Overseas investors drop Aussie real estate

Real estate investments from China have declined more than $2bn

Overseas investors drop Aussie real estate


By Madison Utley

The exchange rate may be in their favour, but Australia’s Chinese property investors have been notably spooked by political and financial policies, leading to a sharp decline in property investments in 2017 – 18.

Chinese investment in Australian real estate dropped 17% to $12.7bn, down from $15.3bn the year before, according to a new report from the Foreign Investment Review Board (FIRB).

The sharp fall came in response to several concurrent factors, according to Carrie Law, CEO and director of Juwai.com.

“Chinese buying in 2017-18 was most impacted by three factors: the unexpected cancellation of promised mortgage loans by Australian banks, higher foreign stamp duty taxes, and capital controls making it more difficult to move money from China,” said Law.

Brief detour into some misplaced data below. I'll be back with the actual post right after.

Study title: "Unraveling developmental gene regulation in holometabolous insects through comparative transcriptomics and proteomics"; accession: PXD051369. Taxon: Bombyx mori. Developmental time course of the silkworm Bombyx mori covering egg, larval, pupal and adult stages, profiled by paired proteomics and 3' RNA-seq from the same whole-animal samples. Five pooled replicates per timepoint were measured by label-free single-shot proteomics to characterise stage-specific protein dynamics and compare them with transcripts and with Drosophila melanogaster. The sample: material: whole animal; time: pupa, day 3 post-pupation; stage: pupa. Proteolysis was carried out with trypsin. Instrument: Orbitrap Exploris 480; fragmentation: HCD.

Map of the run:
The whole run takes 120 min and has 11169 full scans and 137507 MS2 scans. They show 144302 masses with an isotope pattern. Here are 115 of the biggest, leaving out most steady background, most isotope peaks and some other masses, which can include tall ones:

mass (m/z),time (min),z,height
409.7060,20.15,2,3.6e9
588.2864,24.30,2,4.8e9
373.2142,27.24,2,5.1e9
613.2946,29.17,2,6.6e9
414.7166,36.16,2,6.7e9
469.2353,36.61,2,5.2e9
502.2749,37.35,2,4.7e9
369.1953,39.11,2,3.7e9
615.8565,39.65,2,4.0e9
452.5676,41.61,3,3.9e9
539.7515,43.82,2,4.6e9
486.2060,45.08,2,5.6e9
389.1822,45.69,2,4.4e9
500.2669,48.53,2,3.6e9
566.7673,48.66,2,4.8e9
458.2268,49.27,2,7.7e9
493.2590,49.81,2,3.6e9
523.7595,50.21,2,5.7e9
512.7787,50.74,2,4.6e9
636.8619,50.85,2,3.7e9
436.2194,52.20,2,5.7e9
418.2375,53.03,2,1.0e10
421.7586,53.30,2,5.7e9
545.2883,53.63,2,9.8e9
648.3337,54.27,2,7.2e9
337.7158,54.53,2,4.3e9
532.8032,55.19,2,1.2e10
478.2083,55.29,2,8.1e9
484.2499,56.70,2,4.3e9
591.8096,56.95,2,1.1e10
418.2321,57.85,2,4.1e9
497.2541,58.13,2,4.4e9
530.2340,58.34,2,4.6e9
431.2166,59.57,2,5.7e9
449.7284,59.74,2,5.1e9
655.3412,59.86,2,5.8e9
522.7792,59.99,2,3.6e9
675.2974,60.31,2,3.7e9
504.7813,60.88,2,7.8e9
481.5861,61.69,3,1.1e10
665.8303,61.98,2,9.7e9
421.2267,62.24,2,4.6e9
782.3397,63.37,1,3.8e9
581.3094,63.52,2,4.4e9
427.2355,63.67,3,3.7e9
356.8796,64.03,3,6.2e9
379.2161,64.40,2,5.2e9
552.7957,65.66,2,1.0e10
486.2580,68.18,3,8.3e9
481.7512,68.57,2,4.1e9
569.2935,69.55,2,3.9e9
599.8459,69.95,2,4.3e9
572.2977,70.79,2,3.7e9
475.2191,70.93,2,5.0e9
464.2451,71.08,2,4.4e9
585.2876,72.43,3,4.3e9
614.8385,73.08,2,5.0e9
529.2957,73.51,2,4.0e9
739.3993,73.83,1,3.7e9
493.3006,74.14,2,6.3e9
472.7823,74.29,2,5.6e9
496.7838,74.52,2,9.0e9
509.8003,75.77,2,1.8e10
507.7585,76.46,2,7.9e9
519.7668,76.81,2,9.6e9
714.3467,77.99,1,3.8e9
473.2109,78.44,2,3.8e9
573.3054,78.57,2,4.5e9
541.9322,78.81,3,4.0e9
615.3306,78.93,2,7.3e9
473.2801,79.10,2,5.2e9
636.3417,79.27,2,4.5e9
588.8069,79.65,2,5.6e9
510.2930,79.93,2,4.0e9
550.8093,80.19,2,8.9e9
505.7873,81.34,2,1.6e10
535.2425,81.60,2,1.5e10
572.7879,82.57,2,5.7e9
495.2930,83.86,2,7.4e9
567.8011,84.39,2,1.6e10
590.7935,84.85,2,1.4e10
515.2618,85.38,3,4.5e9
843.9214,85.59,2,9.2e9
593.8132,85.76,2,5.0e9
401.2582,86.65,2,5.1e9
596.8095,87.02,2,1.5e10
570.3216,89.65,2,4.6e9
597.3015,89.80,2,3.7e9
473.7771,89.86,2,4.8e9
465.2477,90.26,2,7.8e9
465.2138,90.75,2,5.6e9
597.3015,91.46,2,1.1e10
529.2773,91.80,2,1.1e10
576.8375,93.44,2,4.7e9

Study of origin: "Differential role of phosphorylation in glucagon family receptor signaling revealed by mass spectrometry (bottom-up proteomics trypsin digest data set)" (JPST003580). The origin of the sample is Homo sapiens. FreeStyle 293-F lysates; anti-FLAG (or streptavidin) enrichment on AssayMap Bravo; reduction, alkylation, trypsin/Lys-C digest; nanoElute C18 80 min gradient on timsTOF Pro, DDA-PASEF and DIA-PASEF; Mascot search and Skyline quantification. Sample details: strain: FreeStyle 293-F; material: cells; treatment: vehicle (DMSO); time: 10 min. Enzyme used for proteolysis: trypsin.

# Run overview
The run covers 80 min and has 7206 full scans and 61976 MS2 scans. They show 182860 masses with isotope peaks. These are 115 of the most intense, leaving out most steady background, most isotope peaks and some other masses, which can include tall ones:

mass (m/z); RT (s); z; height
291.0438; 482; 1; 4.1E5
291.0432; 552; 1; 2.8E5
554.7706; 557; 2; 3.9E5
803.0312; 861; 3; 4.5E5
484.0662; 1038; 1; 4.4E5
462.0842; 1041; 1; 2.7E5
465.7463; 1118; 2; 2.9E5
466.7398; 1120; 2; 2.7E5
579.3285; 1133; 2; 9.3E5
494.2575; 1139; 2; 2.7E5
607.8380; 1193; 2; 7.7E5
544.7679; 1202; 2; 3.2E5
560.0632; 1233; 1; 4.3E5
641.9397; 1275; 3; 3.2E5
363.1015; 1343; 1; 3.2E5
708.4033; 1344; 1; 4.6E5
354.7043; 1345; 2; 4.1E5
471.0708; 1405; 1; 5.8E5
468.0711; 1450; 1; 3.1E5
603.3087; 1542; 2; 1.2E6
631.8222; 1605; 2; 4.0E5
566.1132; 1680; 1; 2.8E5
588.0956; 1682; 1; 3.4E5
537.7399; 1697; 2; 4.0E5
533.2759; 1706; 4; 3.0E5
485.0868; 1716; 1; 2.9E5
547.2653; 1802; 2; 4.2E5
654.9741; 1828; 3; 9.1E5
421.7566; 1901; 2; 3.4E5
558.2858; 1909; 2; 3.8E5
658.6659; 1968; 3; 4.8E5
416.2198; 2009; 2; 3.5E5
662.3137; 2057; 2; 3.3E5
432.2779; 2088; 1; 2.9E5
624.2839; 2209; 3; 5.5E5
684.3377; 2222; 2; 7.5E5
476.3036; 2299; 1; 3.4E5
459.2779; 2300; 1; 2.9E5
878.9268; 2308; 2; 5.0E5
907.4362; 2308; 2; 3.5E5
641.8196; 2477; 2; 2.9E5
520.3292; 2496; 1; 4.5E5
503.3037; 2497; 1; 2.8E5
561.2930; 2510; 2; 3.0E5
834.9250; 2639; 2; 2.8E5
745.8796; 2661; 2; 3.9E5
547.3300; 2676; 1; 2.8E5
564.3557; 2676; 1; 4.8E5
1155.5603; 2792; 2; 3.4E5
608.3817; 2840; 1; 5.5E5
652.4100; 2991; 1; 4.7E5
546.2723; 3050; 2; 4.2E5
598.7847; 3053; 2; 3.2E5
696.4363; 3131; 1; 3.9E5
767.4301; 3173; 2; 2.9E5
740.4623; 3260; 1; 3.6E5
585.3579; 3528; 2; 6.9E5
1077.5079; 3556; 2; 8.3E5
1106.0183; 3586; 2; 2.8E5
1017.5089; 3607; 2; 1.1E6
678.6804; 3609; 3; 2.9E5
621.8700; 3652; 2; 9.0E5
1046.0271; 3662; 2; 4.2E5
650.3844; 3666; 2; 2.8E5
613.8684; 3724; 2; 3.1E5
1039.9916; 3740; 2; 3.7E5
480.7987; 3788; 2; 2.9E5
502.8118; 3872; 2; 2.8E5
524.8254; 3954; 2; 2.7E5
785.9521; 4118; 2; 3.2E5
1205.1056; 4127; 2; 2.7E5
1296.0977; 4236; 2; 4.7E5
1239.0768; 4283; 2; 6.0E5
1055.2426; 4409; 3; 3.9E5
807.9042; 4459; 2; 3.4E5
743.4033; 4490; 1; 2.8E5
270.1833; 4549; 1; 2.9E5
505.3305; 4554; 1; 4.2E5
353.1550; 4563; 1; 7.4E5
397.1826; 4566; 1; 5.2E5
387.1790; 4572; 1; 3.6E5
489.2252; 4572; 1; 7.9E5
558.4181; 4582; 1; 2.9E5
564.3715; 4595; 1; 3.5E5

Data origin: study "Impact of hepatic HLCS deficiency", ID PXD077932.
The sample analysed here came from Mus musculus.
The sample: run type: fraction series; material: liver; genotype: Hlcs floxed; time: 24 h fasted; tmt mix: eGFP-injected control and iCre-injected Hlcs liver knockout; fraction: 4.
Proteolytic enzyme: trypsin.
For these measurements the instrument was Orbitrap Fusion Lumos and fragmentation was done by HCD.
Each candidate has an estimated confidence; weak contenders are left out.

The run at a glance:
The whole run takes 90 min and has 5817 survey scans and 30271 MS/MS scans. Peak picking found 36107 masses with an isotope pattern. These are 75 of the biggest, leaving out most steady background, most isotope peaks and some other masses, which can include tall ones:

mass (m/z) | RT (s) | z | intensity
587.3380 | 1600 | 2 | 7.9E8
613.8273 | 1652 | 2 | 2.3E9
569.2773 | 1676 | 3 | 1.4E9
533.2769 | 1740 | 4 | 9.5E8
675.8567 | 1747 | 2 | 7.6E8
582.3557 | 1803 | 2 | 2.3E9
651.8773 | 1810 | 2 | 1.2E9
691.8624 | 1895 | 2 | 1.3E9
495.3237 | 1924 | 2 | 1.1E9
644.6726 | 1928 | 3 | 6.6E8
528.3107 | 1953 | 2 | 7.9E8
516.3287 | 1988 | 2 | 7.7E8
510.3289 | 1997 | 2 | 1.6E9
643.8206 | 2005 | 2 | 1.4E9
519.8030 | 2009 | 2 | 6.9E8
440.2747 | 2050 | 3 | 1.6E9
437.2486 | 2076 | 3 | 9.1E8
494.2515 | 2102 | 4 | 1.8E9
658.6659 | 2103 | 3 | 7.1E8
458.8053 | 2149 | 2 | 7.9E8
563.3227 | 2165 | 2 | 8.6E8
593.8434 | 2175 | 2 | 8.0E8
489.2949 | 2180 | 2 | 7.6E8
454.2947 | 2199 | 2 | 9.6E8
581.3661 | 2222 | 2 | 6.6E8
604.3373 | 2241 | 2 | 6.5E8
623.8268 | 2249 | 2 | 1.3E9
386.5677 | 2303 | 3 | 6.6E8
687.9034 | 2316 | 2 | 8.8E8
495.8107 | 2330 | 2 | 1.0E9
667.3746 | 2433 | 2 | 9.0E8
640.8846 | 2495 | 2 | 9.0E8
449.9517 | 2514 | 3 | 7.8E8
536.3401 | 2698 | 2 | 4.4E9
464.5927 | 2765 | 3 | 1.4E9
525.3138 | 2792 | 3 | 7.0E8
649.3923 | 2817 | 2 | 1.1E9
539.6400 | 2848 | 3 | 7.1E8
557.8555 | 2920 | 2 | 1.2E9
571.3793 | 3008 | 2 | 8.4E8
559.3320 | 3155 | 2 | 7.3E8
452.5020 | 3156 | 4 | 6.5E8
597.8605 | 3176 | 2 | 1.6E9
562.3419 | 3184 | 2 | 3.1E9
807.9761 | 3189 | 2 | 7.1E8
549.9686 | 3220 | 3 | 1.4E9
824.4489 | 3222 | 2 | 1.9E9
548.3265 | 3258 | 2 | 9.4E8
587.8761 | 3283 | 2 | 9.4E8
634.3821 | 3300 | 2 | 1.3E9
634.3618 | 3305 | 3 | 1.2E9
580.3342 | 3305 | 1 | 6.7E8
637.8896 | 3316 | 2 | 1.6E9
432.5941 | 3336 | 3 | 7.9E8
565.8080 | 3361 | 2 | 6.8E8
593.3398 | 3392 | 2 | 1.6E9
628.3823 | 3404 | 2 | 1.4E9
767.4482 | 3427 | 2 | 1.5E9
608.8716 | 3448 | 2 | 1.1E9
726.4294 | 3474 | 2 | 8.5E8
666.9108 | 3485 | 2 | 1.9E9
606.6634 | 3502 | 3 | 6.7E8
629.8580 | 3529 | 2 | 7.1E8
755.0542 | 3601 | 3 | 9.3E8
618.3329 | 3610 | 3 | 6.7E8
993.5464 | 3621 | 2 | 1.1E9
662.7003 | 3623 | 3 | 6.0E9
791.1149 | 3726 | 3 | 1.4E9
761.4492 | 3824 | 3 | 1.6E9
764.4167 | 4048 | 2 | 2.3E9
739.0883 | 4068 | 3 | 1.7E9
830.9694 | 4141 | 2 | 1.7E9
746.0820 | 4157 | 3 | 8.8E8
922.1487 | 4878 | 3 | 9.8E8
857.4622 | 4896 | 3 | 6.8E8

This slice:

“The FIRB data is already nine months old…. Our data suggests the fall in Chinese demand is over and we expect Chinese buying to be flat in 2019,” she added.

Executive chairman and CEO of N1 Holdings Ren Hor Wong believes that the general perception that Australia does not welcome foreign investments, may also be a key factor.

The drop in interest has been felt in both residential and commercial real estate investments and, according to Wong, Asian investors are taking their business elsewhere in the face of the policy- and politically-driven risks they perceive in Australia.

He explains, “Foreigners are diverting interests to other countries, including emerging economies like Sri Lanka.”

However, even with the 17% decrease, one out of every four dollars generated by foreign real estate deals in Australia still came from China, and Law says several urban and regional hotspots remain buoyant investment destinations.

Melbourne, Sydney, Brisbane, Adelaide, and Canberra lead in the cities, while the most popular regional destinations were the Gold Coast, Newcastle, the Sunshine Coast, Cairns, Wollongong, and Geelong.

“The Chinese buyer who set a building record by paying $4.5 million for a second-hand apartment in downtown Brisbane is just one of many examples that show Chinese buyers are still important,” Law said.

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